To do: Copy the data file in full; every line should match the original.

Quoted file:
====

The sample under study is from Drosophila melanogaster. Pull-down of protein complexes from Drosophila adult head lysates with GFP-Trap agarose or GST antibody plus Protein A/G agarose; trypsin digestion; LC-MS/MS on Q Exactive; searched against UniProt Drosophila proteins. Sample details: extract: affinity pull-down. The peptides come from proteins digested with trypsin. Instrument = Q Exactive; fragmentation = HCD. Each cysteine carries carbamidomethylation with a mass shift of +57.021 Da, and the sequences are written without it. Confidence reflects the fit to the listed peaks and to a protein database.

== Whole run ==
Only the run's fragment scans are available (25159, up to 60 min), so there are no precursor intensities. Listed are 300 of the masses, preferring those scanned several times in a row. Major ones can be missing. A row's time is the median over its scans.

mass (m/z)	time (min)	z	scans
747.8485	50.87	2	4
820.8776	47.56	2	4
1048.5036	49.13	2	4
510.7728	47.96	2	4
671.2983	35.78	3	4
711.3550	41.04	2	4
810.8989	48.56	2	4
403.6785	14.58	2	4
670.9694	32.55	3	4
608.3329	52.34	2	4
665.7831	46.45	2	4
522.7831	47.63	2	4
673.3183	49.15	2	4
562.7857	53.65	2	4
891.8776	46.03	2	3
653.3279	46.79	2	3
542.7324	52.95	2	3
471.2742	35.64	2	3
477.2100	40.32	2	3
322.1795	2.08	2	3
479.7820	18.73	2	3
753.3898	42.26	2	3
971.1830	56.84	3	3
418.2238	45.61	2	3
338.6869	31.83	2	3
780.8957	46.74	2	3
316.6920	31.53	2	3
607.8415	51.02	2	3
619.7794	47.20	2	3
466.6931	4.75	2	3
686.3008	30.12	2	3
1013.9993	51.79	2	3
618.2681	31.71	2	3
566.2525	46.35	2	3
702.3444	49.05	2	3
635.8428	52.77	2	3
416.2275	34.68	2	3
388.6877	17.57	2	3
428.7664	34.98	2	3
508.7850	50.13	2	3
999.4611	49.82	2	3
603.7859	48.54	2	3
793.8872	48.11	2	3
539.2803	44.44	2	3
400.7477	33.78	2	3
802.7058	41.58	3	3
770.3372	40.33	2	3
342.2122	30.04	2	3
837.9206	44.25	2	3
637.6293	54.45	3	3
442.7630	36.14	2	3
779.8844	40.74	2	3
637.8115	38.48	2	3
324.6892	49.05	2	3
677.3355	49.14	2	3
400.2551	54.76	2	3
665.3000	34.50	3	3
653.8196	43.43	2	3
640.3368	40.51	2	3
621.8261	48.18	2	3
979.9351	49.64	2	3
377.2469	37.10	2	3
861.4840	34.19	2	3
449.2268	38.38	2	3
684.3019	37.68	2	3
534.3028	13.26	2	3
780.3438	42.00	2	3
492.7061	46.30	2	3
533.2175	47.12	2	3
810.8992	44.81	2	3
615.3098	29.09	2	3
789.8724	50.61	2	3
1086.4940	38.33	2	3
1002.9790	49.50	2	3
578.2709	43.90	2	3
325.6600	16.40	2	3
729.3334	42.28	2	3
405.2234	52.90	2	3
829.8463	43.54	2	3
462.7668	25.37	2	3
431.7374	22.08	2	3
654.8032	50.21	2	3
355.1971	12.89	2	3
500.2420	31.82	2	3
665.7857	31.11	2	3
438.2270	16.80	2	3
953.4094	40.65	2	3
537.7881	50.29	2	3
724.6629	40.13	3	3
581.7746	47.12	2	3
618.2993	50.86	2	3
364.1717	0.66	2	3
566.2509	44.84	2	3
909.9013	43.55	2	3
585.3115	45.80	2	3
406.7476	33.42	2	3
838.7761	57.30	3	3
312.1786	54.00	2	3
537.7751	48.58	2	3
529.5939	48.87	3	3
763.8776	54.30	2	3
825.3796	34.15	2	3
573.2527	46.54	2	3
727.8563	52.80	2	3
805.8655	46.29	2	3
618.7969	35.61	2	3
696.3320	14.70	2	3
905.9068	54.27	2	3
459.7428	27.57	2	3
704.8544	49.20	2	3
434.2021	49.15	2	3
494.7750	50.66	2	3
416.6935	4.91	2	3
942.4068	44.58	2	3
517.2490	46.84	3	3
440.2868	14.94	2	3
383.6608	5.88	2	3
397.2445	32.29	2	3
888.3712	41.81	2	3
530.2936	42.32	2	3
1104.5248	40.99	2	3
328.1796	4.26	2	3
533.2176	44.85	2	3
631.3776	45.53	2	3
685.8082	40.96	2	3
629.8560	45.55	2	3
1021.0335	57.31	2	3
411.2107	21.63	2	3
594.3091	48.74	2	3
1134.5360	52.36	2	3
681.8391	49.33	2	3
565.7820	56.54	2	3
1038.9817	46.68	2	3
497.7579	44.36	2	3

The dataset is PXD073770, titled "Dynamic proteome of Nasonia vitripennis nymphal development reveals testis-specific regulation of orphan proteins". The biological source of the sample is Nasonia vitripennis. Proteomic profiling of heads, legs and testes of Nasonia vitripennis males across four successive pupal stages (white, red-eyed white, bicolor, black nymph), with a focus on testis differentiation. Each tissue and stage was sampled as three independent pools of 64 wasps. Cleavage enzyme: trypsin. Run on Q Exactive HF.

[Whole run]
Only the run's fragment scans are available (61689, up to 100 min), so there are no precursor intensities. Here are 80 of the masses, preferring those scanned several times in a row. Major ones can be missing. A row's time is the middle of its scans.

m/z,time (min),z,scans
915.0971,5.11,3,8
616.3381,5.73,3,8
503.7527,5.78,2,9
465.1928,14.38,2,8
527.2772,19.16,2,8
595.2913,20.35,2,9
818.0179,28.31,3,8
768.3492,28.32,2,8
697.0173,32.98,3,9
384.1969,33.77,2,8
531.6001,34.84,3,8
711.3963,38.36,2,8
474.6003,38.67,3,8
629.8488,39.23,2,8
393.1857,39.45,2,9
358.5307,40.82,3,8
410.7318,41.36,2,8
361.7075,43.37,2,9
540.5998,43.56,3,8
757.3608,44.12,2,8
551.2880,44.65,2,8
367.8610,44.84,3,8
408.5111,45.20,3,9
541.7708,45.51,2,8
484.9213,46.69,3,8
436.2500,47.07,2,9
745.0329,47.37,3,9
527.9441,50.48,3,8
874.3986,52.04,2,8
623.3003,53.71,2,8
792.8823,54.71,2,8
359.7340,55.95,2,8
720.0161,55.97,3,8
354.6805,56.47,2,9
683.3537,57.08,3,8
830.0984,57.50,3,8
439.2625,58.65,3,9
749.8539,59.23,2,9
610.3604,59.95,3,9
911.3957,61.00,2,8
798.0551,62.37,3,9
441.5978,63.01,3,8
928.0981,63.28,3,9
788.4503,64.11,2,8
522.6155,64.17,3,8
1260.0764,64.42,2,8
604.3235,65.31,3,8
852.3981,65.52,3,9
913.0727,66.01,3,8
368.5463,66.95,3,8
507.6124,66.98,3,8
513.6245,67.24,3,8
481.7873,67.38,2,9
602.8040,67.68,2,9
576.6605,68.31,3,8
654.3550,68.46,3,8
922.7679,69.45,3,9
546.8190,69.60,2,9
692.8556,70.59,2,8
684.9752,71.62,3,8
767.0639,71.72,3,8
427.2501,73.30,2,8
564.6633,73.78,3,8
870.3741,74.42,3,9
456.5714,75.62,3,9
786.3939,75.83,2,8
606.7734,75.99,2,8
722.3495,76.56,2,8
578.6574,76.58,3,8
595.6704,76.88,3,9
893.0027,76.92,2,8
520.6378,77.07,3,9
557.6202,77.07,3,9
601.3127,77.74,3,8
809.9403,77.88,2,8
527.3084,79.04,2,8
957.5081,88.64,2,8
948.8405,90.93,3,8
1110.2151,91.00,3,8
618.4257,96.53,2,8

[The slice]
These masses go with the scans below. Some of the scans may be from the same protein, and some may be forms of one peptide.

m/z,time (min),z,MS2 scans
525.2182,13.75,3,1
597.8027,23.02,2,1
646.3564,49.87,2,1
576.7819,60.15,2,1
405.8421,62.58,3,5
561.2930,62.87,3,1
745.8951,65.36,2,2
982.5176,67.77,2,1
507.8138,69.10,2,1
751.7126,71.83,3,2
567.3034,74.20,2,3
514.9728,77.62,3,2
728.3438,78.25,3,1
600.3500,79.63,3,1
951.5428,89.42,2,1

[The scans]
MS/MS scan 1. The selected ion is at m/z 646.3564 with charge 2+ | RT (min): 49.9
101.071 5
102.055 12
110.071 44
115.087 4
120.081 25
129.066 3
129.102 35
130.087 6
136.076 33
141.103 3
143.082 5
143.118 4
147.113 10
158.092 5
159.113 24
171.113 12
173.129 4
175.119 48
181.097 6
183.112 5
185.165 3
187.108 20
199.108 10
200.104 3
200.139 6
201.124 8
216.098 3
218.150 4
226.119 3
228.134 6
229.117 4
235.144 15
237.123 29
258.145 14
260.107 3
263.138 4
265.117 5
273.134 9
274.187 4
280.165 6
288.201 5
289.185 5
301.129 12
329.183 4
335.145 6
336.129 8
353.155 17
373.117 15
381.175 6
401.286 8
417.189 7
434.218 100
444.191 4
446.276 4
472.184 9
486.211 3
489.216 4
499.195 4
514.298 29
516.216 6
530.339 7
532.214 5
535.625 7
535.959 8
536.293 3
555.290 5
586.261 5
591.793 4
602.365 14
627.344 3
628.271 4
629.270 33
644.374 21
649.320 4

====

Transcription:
The sample under study is from Drosophila melanogaster. Pull-down of protein complexes from Drosophila adult head lysates with GFP-Trap agarose or GST antibody plus Protein A/G agarose; trypsin digestion; LC-MS/MS on Q Exactive; searched against UniProt Drosophila proteins. Sample details: extract: affinity pull-down. The peptides come from proteins digested with trypsin. Instrument = Q Exactive; fragmentation = HCD. Each cysteine carries carbamidomethylation with a mass shift of +57.021 Da, and the sequences are written without it. Confidence reflects the fit to the listed peaks and to a protein database.

== Whole run ==
Only the run's fragment scans are available (25159, up to 60 min), so there are no precursor intensities. Listed are 300 of the masses, preferring those scanned several times in a row. Major ones can be missing. A row's time is the median over its scans.

mass (m/z)	time (min)	z	scans
747.8485	50.87	2	4
820.8776	47.56	2	4
1048.5036	49.13	2	4
510.7728	47.96	2	4
671.2983	35.78	3	4
711.3550	41.04	2	4
810.8989	48.56	2	4
403.6785	14.58	2	4
670.9694	32.55	3	4
608.3329	52.34	2	4
665.7831	46.45	2	4
522.7831	47.63	2	4
673.3183	49.15	2	4
562.7857	53.65	2	4
891.8776	46.03	2	3
653.3279	46.79	2	3
542.7324	52.95	2	3
471.2742	35.64	2	3
477.2100	40.32	2	3
322.1795	2.08	2	3
479.7820	18.73	2	3
753.3898	42.26	2	3
971.1830	56.84	3	3
418.2238	45.61	2	3
338.6869	31.83	2	3
780.8957	46.74	2	3
316.6920	31.53	2	3
607.8415	51.02	2	3
619.7794	47.20	2	3
466.6931	4.75	2	3
686.3008	30.12	2	3
1013.9993	51.79	2	3
618.2681	31.71	2	3
566.2525	46.35	2	3
702.3444	49.05	2	3
635.8428	52.77	2	3
416.2275	34.68	2	3
388.6877	17.57	2	3
428.7664	34.98	2	3
508.7850	50.13	2	3
999.4611	49.82	2	3
603.7859	48.54	2	3
793.8872	48.11	2	3
539.2803	44.44	2	3
400.7477	33.78	2	3
802.7058	41.58	3	3
770.3372	40.33	2	3
342.2122	30.04	2	3
837.9206	44.25	2	3
637.6293	54.45	3	3
442.7630	36.14	2	3
779.8844	40.74	2	3
637.8115	38.48	2	3
324.6892	49.05	2	3
677.3355	49.14	2	3
400.2551	54.76	2	3
665.3000	34.50	3	3
653.8196	43.43	2	3
640.3368	40.51	2	3
621.8261	48.18	2	3
979.9351	49.64	2	3
377.2469	37.10	2	3
861.4840	34.19	2	3
449.2268	38.38	2	3
684.3019	37.68	2	3
534.3028	13.26	2	3
780.3438	42.00	2	3
492.7061	46.30	2	3
533.2175	47.12	2	3
810.8992	44.81	2	3
615.3098	29.09	2	3
789.8724	50.61	2	3
1086.4940	38.33	2	3
1002.9790	49.50	2	3
578.2709	43.90	2	3
325.6600	16.40	2	3
729.3334	42.28	2	3
405.2234	52.90	2	3
829.8463	43.54	2	3
462.7668	25.37	2	3
431.7374	22.08	2	3
654.8032	50.21	2	3
355.1971	12.89	2	3
500.2420	31.82	2	3
665.7857	31.11	2	3
438.2270	16.80	2	3
953.4094	40.65	2	3
537.7881	50.29	2	3
724.6629	40.13	3	3
581.7746	47.12	2	3
618.2993	50.86	2	3
364.1717	0.66	2	3
566.2509	44.84	2	3
909.9013	43.55	2	3
585.3115	45.80	2	3
406.7476	33.42	2	3
838.7761	57.30	3	3
312.1786	54.00	2	3
537.7751	48.58	2	3
529.5939	48.87	3	3
763.8776	54.30	2	3
825.3796	34.15	2	3
573.2527	46.54	2	3
727.8563	52.80	2	3
805.8655	46.29	2	3
618.7969	35.61	2	3
696.3320	14.70	2	3
905.9068	54.27	2	3
459.7428	27.57	2	3
704.8544	49.20	2	3
434.2021	49.15	2	3
494.7750	50.66	2	3
416.6935	4.91	2	3
942.4068	44.58	2	3
517.2490	46.84	3	3
440.2868	14.94	2	3
383.6608	5.88	2	3
397.2445	32.29	2	3
888.3712	41.81	2	3
530.2936	42.32	2	3
1104.5248	40.99	2	3
328.1796	4.26	2	3
533.2176	44.85	2	3
631.3776	45.53	2	3
685.8082	40.96	2	3
629.8560	45.55	2	3
1021.0335	57.31	2	3
411.2107	21.63	2	3
594.3091	48.74	2	3
1134.5360	52.36	2	3
681.8391	49.33	2	3
565.7820	56.54	2	3
1038.9817	46.68	2	3
497.7579	44.36	2	3

The dataset is PXD073770, titled "Dynamic proteome of Nasonia vitripennis nymphal development reveals testis-specific regulation of orphan proteins". The biological source of the sample is Nasonia vitripennis. Proteomic profiling of heads, legs and testes of Nasonia vitripennis males across four successive pupal stages (white, red-eyed white, bicolor, black nymph), with a focus on testis differentiation. Each tissue and stage was sampled as three independent pools of 64 wasps. Cleavage enzyme: trypsin. Run on Q Exactive HF.

[Whole run]
Only the run's fragment scans are available (61689, up to 100 min), so there are no precursor intensities. Here are 80 of the masses, preferring those scanned several times in a row. Major ones can be missing. A row's time is the middle of its scans.

m/z,time (min),z,scans
915.0971,5.11,3,8
616.3381,5.73,3,8
503.7527,5.78,2,9
465.1928,14.38,2,8
527.2772,19.16,2,8
595.2913,20.35,2,9
818.0179,28.31,3,8
768.3492,28.32,2,8
697.0173,32.98,3,9
384.1969,33.77,2,8
531.6001,34.84,3,8
711.3963,38.36,2,8
474.6003,38.67,3,8
629.8488,39.23,2,8
393.1857,39.45,2,9
358.5307,40.82,3,8
410.7318,41.36,2,8
361.7075,43.37,2,9
540.5998,43.56,3,8
757.3608,44.12,2,8
551.2880,44.65,2,8
367.8610,44.84,3,8
408.5111,45.20,3,9
541.7708,45.51,2,8
484.9213,46.69,3,8
436.2500,47.07,2,9
745.0329,47.37,3,9
527.9441,50.48,3,8
874.3986,52.04,2,8
623.3003,53.71,2,8
792.8823,54.71,2,8
359.7340,55.95,2,8
720.0161,55.97,3,8
354.6805,56.47,2,9
683.3537,57.08,3,8
830.0984,57.50,3,8
439.2625,58.65,3,9
749.8539,59.23,2,9
610.3604,59.95,3,9
911.3957,61.00,2,8
798.0551,62.37,3,9
441.5978,63.01,3,8
928.0981,63.28,3,9
788.4503,64.11,2,8
522.6155,64.17,3,8
1260.0764,64.42,2,8
604.3235,65.31,3,8
852.3981,65.52,3,9
913.0727,66.01,3,8
368.5463,66.95,3,8
507.6124,66.98,3,8
513.6245,67.24,3,8
481.7873,67.38,2,9
602.8040,67.68,2,9
576.6605,68.31,3,8
654.3550,68.46,3,8
922.7679,69.45,3,9
546.8190,69.60,2,9
692.8556,70.59,2,8
684.9752,71.62,3,8
767.0639,71.72,3,8
427.2501,73.30,2,8
564.6633,73.78,3,8
870.3741,74.42,3,9
456.5714,75.62,3,9
786.3939,75.83,2,8
606.7734,75.99,2,8
722.3495,76.56,2,8
578.6574,76.58,3,8
595.6704,76.88,3,9
893.0027,76.92,2,8
520.6378,77.07,3,9
557.6202,77.07,3,9
601.3127,77.74,3,8
809.9403,77.88,2,8
527.3084,79.04,2,8
957.5081,88.64,2,8
948.8405,90.93,3,8
1110.2151,91.00,3,8
618.4257,96.53,2,8

[The slice]
These masses go with the scans below. Some of the scans may be from the same protein, and some may be forms of one peptide.

m/z,time (min),z,MS2 scans
525.2182,13.75,3,1
597.8027,23.02,2,1
646.3564,49.87,2,1
576.7819,60.15,2,1
405.8421,62.58,3,5
561.2930,62.87,3,1
745.8951,65.36,2,2
982.5176,67.77,2,1
507.8138,69.10,2,1
751.7126,71.83,3,2
567.3034,74.20,2,3
514.9728,77.62,3,2
728.3438,78.25,3,1
600.3500,79.63,3,1
951.5428,89.42,2,1

[The scans]
MS/MS scan 1. The selected ion is at m/z 646.3564 with charge 2+ | RT (min): 49.9
101.071 5
102.055 12
110.071 44
115.087 4
120.081 25
129.066 3
129.102 35
130.087 6
136.076 33
141.103 3
143.082 5
143.118 4
147.113 10
158.092 5
159.113 24
171.113 12
173.129 4
175.119 48
181.097 6
183.112 5
185.165 3
187.108 20
199.108 10
200.104 3
200.139 6
201.124 8
216.098 3
218.150 4
226.119 3
228.134 6
229.117 4
235.144 15
237.123 29
258.145 14
260.107 3
263.138 4
265.117 5
273.134 9
274.187 4
280.165 6
288.201 5
289.185 5
301.129 12
329.183 4
335.145 6
336.129 8
353.155 17
373.117 15
381.175 6
401.286 8
417.189 7
434.218 100
444.191 4
446.276 4
472.184 9
486.211 3
489.216 4
499.195 4
514.298 29
516.216 6
530.339 7
532.214 5
535.625 7
535.959 8
536.293 3
555.290 5
586.261 5
591.793 4
602.365 14
627.344 3
628.271 4
629.270 33
644.374 21
649.320 4